Educating seniors on changes in the medical marijuana industry could be done out of an individual’s good nature or it could be entirely for potential profit. Based off of the research that has been conducted on legal medical marijuana, the benefits of cannabis could most directly benefit seniors.
Cannabis provides relief for chronic pain, anxiety, insomnia and other ailments that seniors are often dealing with on a regular basis. Stratos and Holos Health, both marijuana businesses that could financially benefit from the senior demographic, are spending time teaching about cannabis in Balfour senior living centers. Do you think your grandparents could benefit from medical marijuana?
Senior citizens make up one of the fastest-growing demographics of cannabis consumers. Unfortunately, seniors are often uneducated about the advances in marijuana over the last few decades. So instead of creating a podcast or YouTube video, a team of cannabis professionals have joined with a senior living facility to bring higher learning to its residents and other interested people.
Infused-tablet company Stratos and medical-marijuana evaluation clinic Holos Health have been hosting a series of Cannabis 101 classes at Balfour Senior Living residences, traveling to the Balfour facilities in Louisville and Denver to teach senior citizens about how cannabis can help their age-related ailments.
“We all know about the munchies,” Dr. Joe Cohen told the crowd as they settled in at Balfour at Riverfront Park on August 18. “We are wired for this plant. It’s the most therapeutic drug known to man.”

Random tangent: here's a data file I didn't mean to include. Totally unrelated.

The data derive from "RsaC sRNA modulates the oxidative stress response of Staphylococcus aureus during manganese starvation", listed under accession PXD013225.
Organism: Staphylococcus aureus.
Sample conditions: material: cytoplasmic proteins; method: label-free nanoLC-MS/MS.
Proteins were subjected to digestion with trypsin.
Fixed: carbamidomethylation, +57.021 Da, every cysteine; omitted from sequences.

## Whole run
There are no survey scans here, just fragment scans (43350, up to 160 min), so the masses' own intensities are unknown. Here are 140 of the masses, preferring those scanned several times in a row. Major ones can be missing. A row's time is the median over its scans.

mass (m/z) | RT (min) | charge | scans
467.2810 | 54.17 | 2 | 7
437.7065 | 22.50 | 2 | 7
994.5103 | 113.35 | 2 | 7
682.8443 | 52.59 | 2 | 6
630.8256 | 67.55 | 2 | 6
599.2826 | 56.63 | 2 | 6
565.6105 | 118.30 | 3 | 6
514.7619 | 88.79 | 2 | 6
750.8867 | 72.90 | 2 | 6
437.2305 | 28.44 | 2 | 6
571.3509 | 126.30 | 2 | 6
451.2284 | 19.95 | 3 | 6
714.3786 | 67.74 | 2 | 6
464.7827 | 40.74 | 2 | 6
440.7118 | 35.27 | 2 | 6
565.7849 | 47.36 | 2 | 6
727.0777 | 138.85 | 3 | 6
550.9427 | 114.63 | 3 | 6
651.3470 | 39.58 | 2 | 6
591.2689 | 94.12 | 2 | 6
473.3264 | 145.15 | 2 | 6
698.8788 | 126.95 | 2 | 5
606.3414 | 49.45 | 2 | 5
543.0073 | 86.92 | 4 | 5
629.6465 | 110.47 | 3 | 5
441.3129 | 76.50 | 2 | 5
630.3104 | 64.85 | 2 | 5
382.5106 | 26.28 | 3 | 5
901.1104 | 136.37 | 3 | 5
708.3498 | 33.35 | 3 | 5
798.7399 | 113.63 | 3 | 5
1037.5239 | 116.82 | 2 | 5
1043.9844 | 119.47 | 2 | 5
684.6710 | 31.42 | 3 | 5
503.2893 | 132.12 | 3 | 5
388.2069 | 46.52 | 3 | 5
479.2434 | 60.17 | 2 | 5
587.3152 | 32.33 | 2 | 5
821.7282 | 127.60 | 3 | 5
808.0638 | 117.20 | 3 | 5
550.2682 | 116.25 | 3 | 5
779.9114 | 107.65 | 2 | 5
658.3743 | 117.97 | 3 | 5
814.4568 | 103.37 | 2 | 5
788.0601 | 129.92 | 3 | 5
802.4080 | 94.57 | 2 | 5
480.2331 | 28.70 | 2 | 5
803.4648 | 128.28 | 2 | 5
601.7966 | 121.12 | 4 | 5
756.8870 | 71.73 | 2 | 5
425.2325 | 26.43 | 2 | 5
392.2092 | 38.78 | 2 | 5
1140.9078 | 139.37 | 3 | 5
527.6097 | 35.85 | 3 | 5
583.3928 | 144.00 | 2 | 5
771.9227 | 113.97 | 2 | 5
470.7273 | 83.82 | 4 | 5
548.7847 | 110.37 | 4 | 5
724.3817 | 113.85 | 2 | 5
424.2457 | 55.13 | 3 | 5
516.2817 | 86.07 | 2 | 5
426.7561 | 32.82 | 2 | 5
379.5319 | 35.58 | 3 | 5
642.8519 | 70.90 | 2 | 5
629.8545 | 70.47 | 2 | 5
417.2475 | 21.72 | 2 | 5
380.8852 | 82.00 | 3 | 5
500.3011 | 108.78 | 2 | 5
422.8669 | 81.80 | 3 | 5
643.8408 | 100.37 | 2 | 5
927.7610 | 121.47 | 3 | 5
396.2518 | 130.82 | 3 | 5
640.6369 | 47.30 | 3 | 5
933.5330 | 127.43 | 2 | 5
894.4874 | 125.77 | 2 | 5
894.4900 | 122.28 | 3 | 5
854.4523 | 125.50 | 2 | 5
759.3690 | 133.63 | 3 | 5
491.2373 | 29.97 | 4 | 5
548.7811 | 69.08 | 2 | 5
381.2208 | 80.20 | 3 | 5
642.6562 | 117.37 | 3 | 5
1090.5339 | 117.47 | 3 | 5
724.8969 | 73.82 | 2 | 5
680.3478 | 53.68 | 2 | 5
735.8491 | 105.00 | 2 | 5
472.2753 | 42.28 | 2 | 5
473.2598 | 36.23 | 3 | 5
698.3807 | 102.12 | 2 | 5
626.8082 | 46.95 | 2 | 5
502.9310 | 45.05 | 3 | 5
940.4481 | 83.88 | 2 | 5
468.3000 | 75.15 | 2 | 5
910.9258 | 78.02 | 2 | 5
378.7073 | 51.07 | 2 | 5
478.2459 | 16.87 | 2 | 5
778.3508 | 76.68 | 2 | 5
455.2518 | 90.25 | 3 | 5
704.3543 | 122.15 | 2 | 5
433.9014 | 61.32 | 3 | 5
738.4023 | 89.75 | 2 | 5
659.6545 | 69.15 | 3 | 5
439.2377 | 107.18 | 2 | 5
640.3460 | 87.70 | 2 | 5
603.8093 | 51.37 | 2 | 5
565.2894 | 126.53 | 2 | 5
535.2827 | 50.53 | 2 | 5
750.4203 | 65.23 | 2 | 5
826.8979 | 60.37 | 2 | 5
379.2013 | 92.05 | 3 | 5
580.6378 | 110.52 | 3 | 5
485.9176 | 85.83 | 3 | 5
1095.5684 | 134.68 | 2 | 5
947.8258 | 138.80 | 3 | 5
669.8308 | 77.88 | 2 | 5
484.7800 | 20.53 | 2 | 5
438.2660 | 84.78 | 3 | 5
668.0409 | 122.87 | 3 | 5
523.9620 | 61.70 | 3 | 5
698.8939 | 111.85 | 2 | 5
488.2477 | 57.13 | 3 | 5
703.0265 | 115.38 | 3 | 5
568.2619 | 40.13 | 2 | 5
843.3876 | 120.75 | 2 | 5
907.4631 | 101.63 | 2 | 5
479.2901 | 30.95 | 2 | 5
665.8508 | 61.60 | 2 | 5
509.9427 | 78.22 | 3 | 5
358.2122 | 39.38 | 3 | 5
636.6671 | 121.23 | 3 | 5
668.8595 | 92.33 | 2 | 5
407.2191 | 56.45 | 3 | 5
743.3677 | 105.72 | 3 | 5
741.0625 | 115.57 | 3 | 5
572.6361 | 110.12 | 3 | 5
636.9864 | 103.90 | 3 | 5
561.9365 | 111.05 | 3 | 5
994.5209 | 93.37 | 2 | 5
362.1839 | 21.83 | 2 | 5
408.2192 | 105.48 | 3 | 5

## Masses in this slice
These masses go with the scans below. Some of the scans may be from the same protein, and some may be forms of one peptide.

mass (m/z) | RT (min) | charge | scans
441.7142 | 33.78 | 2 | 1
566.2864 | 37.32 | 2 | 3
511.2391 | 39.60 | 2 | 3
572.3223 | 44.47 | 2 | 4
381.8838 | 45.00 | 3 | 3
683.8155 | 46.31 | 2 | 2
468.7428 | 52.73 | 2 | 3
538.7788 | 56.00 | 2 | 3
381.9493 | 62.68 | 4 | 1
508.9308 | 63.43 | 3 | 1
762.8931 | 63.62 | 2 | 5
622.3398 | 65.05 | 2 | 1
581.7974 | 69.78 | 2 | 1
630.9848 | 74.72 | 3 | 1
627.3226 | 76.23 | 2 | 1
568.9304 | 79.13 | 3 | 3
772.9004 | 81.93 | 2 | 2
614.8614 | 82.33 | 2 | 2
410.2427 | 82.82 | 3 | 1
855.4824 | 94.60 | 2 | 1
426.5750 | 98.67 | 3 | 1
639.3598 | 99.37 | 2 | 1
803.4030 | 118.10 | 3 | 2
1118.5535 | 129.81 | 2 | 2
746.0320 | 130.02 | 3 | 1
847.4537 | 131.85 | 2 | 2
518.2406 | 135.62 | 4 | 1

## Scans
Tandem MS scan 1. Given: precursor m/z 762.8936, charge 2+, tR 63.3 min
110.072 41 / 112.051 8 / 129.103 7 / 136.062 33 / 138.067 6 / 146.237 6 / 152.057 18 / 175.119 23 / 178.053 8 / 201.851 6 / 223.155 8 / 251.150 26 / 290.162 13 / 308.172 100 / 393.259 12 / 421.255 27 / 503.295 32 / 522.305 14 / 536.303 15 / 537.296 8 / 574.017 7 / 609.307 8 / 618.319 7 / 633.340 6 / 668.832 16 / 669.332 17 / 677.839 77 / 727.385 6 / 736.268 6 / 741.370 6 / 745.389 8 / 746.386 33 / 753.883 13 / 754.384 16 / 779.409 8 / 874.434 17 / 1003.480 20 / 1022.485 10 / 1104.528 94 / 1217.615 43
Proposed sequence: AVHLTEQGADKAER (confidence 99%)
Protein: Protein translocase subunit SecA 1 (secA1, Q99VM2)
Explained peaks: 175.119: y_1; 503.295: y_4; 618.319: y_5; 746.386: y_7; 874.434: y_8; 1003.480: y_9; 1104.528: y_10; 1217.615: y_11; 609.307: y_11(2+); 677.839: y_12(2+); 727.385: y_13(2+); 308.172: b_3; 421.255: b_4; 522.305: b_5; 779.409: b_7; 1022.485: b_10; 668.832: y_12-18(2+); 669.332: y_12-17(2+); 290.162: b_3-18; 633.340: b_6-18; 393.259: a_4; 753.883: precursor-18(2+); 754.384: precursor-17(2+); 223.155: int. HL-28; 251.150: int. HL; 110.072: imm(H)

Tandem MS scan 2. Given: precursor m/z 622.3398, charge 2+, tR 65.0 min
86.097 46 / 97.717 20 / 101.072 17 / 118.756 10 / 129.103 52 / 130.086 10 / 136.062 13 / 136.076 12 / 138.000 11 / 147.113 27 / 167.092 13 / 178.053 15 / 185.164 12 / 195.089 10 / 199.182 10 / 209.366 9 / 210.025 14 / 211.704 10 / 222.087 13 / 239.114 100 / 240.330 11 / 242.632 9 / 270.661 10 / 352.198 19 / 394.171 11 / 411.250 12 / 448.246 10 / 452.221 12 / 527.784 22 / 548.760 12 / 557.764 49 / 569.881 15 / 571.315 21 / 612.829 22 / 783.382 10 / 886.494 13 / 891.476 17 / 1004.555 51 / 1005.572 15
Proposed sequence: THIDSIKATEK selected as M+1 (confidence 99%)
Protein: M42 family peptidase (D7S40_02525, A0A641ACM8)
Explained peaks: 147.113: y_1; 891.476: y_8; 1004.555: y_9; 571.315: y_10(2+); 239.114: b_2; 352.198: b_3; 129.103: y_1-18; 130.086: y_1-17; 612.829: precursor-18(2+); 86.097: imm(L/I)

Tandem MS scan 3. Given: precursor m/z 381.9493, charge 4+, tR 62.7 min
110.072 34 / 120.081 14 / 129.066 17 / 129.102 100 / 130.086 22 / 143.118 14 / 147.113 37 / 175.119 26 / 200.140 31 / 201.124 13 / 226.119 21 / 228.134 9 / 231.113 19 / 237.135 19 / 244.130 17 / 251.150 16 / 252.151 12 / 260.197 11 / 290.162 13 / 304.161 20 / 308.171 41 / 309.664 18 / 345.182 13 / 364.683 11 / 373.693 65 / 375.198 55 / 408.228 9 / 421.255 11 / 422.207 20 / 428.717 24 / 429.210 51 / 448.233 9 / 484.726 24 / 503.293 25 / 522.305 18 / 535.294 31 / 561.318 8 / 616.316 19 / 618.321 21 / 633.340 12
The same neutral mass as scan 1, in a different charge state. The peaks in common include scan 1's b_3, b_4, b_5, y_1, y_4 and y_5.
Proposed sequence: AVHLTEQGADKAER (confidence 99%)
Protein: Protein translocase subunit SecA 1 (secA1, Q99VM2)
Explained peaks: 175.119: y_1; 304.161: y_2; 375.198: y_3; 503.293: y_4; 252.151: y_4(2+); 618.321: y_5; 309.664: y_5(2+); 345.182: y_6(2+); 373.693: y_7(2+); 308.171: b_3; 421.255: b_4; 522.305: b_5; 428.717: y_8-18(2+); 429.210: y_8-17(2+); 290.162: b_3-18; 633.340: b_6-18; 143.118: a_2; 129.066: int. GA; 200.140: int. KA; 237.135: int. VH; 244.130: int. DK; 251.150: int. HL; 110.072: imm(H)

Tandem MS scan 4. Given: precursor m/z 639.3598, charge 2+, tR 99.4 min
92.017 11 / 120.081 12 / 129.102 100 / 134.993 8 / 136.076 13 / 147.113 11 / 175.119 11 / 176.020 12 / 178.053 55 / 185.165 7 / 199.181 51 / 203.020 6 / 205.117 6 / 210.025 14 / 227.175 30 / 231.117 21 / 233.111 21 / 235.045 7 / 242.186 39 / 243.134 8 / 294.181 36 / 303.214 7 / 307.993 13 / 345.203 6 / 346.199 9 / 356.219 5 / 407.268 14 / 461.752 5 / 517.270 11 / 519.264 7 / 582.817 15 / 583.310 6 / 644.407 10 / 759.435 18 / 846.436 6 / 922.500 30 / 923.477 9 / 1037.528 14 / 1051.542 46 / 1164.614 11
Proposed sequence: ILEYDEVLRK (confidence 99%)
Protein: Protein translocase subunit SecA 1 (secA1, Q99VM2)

Cohen and representatives from Stratos told the crowd about new ways to ingest cannabis, such as vaporizing and innovative edible products, showing them how much easier it is to dose with five- or ten-milligram edibles compared to a joint off the street.
Sarah Sooter, a quadriplegic who suffers from spinal cord neuropathy, rotator cuff pain and tendonitis, has been living at Balfour for nearly two years. She’d been using only Tylenol for body pain, abstaining from opioids to the point of not being able to pronounce the word. Although she’d tried medical marijuana over five years ago, she says she received virtually no guidance from her recommending physician and was forced to experiment with edibles and hash-oil vaporizers. Finally, she found something that works.
“Now that I’ve been taking this cannabis in the pill, it relaxes me,” she told the group. “Then I got this vapor cigarette, and I wasn’t sure what I was doing with that – if I was getting a big enough drag or just a tiny one. But I really like the pills.”
Approaching seniors with cannabis in the form of pills, creams, balms and other traditional forms of application makes many of them more open to giving infused products a try, Cohen says. “When we see patients coming into our offices, a lot of times they’re new to cannabis,” he explains. “The first thing they’ll say when they come through the door is, ‘I don’t want to get high.’ So we’ll hear that initially and we can talk about CBDs and make them feel comfortable with the fact that they don’t have to get stoned if they don’t want to be.”
Cohen didn’t just speak to the group about medical marijuana’s effect on joint pain. He dove into the history of the plant and the propaganda against it that many of the attendees had heard while growing up. He also spoke about the body’s endocannabinoid system, effective micro-dosing with edibles and medicating with non-psychoactive compounds, such as CBD.
“We did a previous talk in Louisville. We probably had a couple hundred people there. We were hearing from patients afterward who had completely changed their views on cannabis,” he told the Denver group. “Many were opposed or afraid of it, but by the time we left, they were convinced that it could be a therapeutic approach for them.”